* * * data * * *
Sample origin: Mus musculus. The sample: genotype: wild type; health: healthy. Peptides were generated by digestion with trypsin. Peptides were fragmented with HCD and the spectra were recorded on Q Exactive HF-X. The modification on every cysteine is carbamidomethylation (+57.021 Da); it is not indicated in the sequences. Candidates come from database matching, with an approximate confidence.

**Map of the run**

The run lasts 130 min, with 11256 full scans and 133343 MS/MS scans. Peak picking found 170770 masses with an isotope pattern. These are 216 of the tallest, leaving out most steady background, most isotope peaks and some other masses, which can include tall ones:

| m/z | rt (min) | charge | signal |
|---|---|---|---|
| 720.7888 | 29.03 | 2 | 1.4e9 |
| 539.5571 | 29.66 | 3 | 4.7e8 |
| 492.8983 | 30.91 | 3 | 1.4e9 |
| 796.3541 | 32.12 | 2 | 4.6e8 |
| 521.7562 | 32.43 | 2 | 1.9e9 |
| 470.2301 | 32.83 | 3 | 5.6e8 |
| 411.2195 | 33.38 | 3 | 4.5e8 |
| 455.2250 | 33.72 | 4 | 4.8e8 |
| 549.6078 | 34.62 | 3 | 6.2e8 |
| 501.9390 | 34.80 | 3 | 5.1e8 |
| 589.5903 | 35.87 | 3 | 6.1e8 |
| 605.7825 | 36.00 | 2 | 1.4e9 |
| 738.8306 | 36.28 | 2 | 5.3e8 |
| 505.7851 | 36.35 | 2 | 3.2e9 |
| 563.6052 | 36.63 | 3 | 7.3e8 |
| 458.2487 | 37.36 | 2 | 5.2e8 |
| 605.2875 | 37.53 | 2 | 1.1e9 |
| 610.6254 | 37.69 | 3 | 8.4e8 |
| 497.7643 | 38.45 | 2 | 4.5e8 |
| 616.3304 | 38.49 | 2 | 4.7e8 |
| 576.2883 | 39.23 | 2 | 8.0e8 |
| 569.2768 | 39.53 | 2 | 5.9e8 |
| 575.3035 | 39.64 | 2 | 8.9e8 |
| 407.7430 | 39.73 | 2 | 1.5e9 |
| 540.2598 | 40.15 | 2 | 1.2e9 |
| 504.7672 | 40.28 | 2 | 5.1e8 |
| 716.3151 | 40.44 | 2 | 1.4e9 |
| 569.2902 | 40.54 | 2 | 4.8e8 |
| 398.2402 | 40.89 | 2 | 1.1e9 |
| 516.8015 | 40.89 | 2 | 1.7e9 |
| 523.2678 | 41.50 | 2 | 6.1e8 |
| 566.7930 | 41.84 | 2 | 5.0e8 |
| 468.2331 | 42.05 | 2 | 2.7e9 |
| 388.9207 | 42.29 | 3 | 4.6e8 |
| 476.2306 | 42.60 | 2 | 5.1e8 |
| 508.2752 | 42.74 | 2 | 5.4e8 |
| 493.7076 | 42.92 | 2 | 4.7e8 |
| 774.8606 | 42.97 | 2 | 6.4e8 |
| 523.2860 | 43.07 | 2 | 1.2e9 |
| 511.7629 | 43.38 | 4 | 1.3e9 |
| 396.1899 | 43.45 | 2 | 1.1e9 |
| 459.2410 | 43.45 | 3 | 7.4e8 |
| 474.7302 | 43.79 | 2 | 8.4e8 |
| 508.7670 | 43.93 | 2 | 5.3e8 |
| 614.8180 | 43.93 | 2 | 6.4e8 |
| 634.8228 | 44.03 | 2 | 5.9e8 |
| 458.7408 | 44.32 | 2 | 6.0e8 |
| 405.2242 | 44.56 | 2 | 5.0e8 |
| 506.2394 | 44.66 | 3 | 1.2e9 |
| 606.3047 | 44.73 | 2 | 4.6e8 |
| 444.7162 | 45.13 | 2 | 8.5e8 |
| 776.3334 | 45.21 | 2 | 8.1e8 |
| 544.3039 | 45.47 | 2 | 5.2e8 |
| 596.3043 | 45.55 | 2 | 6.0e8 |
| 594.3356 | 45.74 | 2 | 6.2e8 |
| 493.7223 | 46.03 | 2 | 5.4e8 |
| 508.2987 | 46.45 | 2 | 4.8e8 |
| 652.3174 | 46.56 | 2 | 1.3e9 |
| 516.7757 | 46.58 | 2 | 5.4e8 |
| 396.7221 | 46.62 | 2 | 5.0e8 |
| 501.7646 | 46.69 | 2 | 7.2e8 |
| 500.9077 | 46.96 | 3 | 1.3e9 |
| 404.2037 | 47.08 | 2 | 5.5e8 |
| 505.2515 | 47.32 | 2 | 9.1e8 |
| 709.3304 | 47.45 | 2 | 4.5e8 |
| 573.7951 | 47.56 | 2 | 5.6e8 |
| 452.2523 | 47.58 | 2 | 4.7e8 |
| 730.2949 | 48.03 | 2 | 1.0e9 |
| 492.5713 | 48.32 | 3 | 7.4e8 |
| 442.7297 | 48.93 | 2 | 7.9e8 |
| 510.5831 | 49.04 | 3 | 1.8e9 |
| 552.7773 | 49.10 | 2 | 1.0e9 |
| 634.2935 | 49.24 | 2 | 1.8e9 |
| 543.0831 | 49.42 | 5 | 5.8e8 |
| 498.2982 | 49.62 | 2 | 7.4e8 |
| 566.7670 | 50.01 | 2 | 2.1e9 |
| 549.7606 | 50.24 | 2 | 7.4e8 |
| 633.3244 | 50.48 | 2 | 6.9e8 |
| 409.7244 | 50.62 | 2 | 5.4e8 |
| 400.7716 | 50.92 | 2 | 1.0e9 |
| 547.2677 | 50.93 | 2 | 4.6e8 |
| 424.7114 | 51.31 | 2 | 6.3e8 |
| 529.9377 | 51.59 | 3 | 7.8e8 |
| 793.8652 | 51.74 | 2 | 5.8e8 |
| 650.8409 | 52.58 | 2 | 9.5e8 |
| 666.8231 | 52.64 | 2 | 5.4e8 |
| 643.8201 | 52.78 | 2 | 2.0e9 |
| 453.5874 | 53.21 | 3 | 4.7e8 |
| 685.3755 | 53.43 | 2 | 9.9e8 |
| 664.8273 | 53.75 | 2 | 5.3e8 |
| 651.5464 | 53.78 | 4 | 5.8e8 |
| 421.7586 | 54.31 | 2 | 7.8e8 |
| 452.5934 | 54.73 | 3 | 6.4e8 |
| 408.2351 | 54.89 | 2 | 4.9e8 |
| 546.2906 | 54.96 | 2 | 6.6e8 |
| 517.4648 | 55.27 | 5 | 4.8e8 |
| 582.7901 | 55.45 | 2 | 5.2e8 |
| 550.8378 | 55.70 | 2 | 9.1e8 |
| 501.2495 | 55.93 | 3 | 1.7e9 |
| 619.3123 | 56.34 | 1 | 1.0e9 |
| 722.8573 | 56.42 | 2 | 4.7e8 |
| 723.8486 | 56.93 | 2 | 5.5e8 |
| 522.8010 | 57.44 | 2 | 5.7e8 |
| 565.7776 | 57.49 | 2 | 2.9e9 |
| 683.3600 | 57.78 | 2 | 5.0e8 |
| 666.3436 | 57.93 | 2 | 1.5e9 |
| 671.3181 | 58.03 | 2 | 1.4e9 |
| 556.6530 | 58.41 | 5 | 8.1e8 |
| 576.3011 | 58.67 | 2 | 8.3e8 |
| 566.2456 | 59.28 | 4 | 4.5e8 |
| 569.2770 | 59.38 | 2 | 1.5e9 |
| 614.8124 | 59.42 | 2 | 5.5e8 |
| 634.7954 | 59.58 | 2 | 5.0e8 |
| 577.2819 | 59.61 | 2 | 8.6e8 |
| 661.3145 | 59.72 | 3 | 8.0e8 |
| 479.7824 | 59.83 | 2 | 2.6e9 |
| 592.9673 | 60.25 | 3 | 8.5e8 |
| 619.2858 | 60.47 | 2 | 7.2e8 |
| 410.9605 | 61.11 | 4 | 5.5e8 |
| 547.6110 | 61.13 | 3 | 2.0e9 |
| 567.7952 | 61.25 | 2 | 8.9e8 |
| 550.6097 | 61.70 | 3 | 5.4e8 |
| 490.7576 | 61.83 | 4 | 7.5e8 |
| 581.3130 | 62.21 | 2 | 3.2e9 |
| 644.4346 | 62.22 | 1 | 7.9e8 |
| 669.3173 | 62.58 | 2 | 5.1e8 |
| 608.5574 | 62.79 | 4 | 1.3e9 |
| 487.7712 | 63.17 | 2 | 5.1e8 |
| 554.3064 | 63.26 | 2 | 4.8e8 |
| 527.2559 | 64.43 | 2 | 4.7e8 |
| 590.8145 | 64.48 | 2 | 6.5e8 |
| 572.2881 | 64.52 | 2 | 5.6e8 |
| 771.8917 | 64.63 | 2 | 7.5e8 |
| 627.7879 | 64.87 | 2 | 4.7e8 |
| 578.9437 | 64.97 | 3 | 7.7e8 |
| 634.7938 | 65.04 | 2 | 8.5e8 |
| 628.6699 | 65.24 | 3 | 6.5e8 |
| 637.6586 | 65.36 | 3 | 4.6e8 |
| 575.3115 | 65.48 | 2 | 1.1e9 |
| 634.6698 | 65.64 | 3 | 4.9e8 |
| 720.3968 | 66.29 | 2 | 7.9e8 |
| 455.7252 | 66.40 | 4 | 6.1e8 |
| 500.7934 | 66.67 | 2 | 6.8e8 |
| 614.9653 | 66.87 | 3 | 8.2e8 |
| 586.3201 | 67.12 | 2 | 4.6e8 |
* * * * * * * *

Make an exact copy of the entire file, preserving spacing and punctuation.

Sample origin: Mus musculus. The sample: genotype: wild type; health: healthy. Peptides were generated by digestion with trypsin. Peptides were fragmented with HCD and the spectra were recorded on Q Exactive HF-X. The modification on every cysteine is carbamidomethylation (+57.021 Da); it is not indicated in the sequences. Candidates come from database matching, with an approximate confidence.

**Map of the run**

The run lasts 130 min, with 11256 full scans and 133343 MS/MS scans. Peak picking found 170770 masses with an isotope pattern. These are 216 of the tallest, leaving out most steady background, most isotope peaks and some other masses, which can include tall ones:

| m/z | rt (min) | charge | signal |
|---|---|---|---|
| 720.7888 | 29.03 | 2 | 1.4e9 |
| 539.5571 | 29.66 | 3 | 4.7e8 |
| 492.8983 | 30.91 | 3 | 1.4e9 |
| 796.3541 | 32.12 | 2 | 4.6e8 |
| 521.7562 | 32.43 | 2 | 1.9e9 |
| 470.2301 | 32.83 | 3 | 5.6e8 |
| 411.2195 | 33.38 | 3 | 4.5e8 |
| 455.2250 | 33.72 | 4 | 4.8e8 |
| 549.6078 | 34.62 | 3 | 6.2e8 |
| 501.9390 | 34.80 | 3 | 5.1e8 |
| 589.5903 | 35.87 | 3 | 6.1e8 |
| 605.7825 | 36.00 | 2 | 1.4e9 |
| 738.8306 | 36.28 | 2 | 5.3e8 |
| 505.7851 | 36.35 | 2 | 3.2e9 |
| 563.6052 | 36.63 | 3 | 7.3e8 |
| 458.2487 | 37.36 | 2 | 5.2e8 |
| 605.2875 | 37.53 | 2 | 1.1e9 |
| 610.6254 | 37.69 | 3 | 8.4e8 |
| 497.7643 | 38.45 | 2 | 4.5e8 |
| 616.3304 | 38.49 | 2 | 4.7e8 |
| 576.2883 | 39.23 | 2 | 8.0e8 |
| 569.2768 | 39.53 | 2 | 5.9e8 |
| 575.3035 | 39.64 | 2 | 8.9e8 |
| 407.7430 | 39.73 | 2 | 1.5e9 |
| 540.2598 | 40.15 | 2 | 1.2e9 |
| 504.7672 | 40.28 | 2 | 5.1e8 |
| 716.3151 | 40.44 | 2 | 1.4e9 |
| 569.2902 | 40.54 | 2 | 4.8e8 |
| 398.2402 | 40.89 | 2 | 1.1e9 |
| 516.8015 | 40.89 | 2 | 1.7e9 |
| 523.2678 | 41.50 | 2 | 6.1e8 |
| 566.7930 | 41.84 | 2 | 5.0e8 |
| 468.2331 | 42.05 | 2 | 2.7e9 |
| 388.9207 | 42.29 | 3 | 4.6e8 |
| 476.2306 | 42.60 | 2 | 5.1e8 |
| 508.2752 | 42.74 | 2 | 5.4e8 |
| 493.7076 | 42.92 | 2 | 4.7e8 |
| 774.8606 | 42.97 | 2 | 6.4e8 |
| 523.2860 | 43.07 | 2 | 1.2e9 |
| 511.7629 | 43.38 | 4 | 1.3e9 |
| 396.1899 | 43.45 | 2 | 1.1e9 |
| 459.2410 | 43.45 | 3 | 7.4e8 |
| 474.7302 | 43.79 | 2 | 8.4e8 |
| 508.7670 | 43.93 | 2 | 5.3e8 |
| 614.8180 | 43.93 | 2 | 6.4e8 |
| 634.8228 | 44.03 | 2 | 5.9e8 |
| 458.7408 | 44.32 | 2 | 6.0e8 |
| 405.2242 | 44.56 | 2 | 5.0e8 |
| 506.2394 | 44.66 | 3 | 1.2e9 |
| 606.3047 | 44.73 | 2 | 4.6e8 |
| 444.7162 | 45.13 | 2 | 8.5e8 |
| 776.3334 | 45.21 | 2 | 8.1e8 |
| 544.3039 | 45.47 | 2 | 5.2e8 |
| 596.3043 | 45.55 | 2 | 6.0e8 |
| 594.3356 | 45.74 | 2 | 6.2e8 |
| 493.7223 | 46.03 | 2 | 5.4e8 |
| 508.2987 | 46.45 | 2 | 4.8e8 |
| 652.3174 | 46.56 | 2 | 1.3e9 |
| 516.7757 | 46.58 | 2 | 5.4e8 |
| 396.7221 | 46.62 | 2 | 5.0e8 |
| 501.7646 | 46.69 | 2 | 7.2e8 |
| 500.9077 | 46.96 | 3 | 1.3e9 |
| 404.2037 | 47.08 | 2 | 5.5e8 |
| 505.2515 | 47.32 | 2 | 9.1e8 |
| 709.3304 | 47.45 | 2 | 4.5e8 |
| 573.7951 | 47.56 | 2 | 5.6e8 |
| 452.2523 | 47.58 | 2 | 4.7e8 |
| 730.2949 | 48.03 | 2 | 1.0e9 |
| 492.5713 | 48.32 | 3 | 7.4e8 |
| 442.7297 | 48.93 | 2 | 7.9e8 |
| 510.5831 | 49.04 | 3 | 1.8e9 |
| 552.7773 | 49.10 | 2 | 1.0e9 |
| 634.2935 | 49.24 | 2 | 1.8e9 |
| 543.0831 | 49.42 | 5 | 5.8e8 |
| 498.2982 | 49.62 | 2 | 7.4e8 |
| 566.7670 | 50.01 | 2 | 2.1e9 |
| 549.7606 | 50.24 | 2 | 7.4e8 |
| 633.3244 | 50.48 | 2 | 6.9e8 |
| 409.7244 | 50.62 | 2 | 5.4e8 |
| 400.7716 | 50.92 | 2 | 1.0e9 |
| 547.2677 | 50.93 | 2 | 4.6e8 |
| 424.7114 | 51.31 | 2 | 6.3e8 |
| 529.9377 | 51.59 | 3 | 7.8e8 |
| 793.8652 | 51.74 | 2 | 5.8e8 |
| 650.8409 | 52.58 | 2 | 9.5e8 |
| 666.8231 | 52.64 | 2 | 5.4e8 |
| 643.8201 | 52.78 | 2 | 2.0e9 |
| 453.5874 | 53.21 | 3 | 4.7e8 |
| 685.3755 | 53.43 | 2 | 9.9e8 |
| 664.8273 | 53.75 | 2 | 5.3e8 |
| 651.5464 | 53.78 | 4 | 5.8e8 |
| 421.7586 | 54.31 | 2 | 7.8e8 |
| 452.5934 | 54.73 | 3 | 6.4e8 |
| 408.2351 | 54.89 | 2 | 4.9e8 |
| 546.2906 | 54.96 | 2 | 6.6e8 |
| 517.4648 | 55.27 | 5 | 4.8e8 |
| 582.7901 | 55.45 | 2 | 5.2e8 |
| 550.8378 | 55.70 | 2 | 9.1e8 |
| 501.2495 | 55.93 | 3 | 1.7e9 |
| 619.3123 | 56.34 | 1 | 1.0e9 |
| 722.8573 | 56.42 | 2 | 4.7e8 |
| 723.8486 | 56.93 | 2 | 5.5e8 |
| 522.8010 | 57.44 | 2 | 5.7e8 |
| 565.7776 | 57.49 | 2 | 2.9e9 |
| 683.3600 | 57.78 | 2 | 5.0e8 |
| 666.3436 | 57.93 | 2 | 1.5e9 |
| 671.3181 | 58.03 | 2 | 1.4e9 |
| 556.6530 | 58.41 | 5 | 8.1e8 |
| 576.3011 | 58.67 | 2 | 8.3e8 |
| 566.2456 | 59.28 | 4 | 4.5e8 |
| 569.2770 | 59.38 | 2 | 1.5e9 |
| 614.8124 | 59.42 | 2 | 5.5e8 |
| 634.7954 | 59.58 | 2 | 5.0e8 |
| 577.2819 | 59.61 | 2 | 8.6e8 |
| 661.3145 | 59.72 | 3 | 8.0e8 |
| 479.7824 | 59.83 | 2 | 2.6e9 |
| 592.9673 | 60.25 | 3 | 8.5e8 |
| 619.2858 | 60.47 | 2 | 7.2e8 |
| 410.9605 | 61.11 | 4 | 5.5e8 |
| 547.6110 | 61.13 | 3 | 2.0e9 |
| 567.7952 | 61.25 | 2 | 8.9e8 |
| 550.6097 | 61.70 | 3 | 5.4e8 |
| 490.7576 | 61.83 | 4 | 7.5e8 |
| 581.3130 | 62.21 | 2 | 3.2e9 |
| 644.4346 | 62.22 | 1 | 7.9e8 |
| 669.3173 | 62.58 | 2 | 5.1e8 |
| 608.5574 | 62.79 | 4 | 1.3e9 |
| 487.7712 | 63.17 | 2 | 5.1e8 |
| 554.3064 | 63.26 | 2 | 4.8e8 |
| 527.2559 | 64.43 | 2 | 4.7e8 |
| 590.8145 | 64.48 | 2 | 6.5e8 |
| 572.2881 | 64.52 | 2 | 5.6e8 |
| 771.8917 | 64.63 | 2 | 7.5e8 |
| 627.7879 | 64.87 | 2 | 4.7e8 |
| 578.9437 | 64.97 | 3 | 7.7e8 |
| 634.7938 | 65.04 | 2 | 8.5e8 |
| 628.6699 | 65.24 | 3 | 6.5e8 |
| 637.6586 | 65.36 | 3 | 4.6e8 |
| 575.3115 | 65.48 | 2 | 1.1e9 |
| 634.6698 | 65.64 | 3 | 4.9e8 |
| 720.3968 | 66.29 | 2 | 7.9e8 |
| 455.7252 | 66.40 | 4 | 6.1e8 |
| 500.7934 | 66.67 | 2 | 6.8e8 |
| 614.9653 | 66.87 | 3 | 8.2e8 |
| 586.3201 | 67.12 | 2 | 4.6e8 |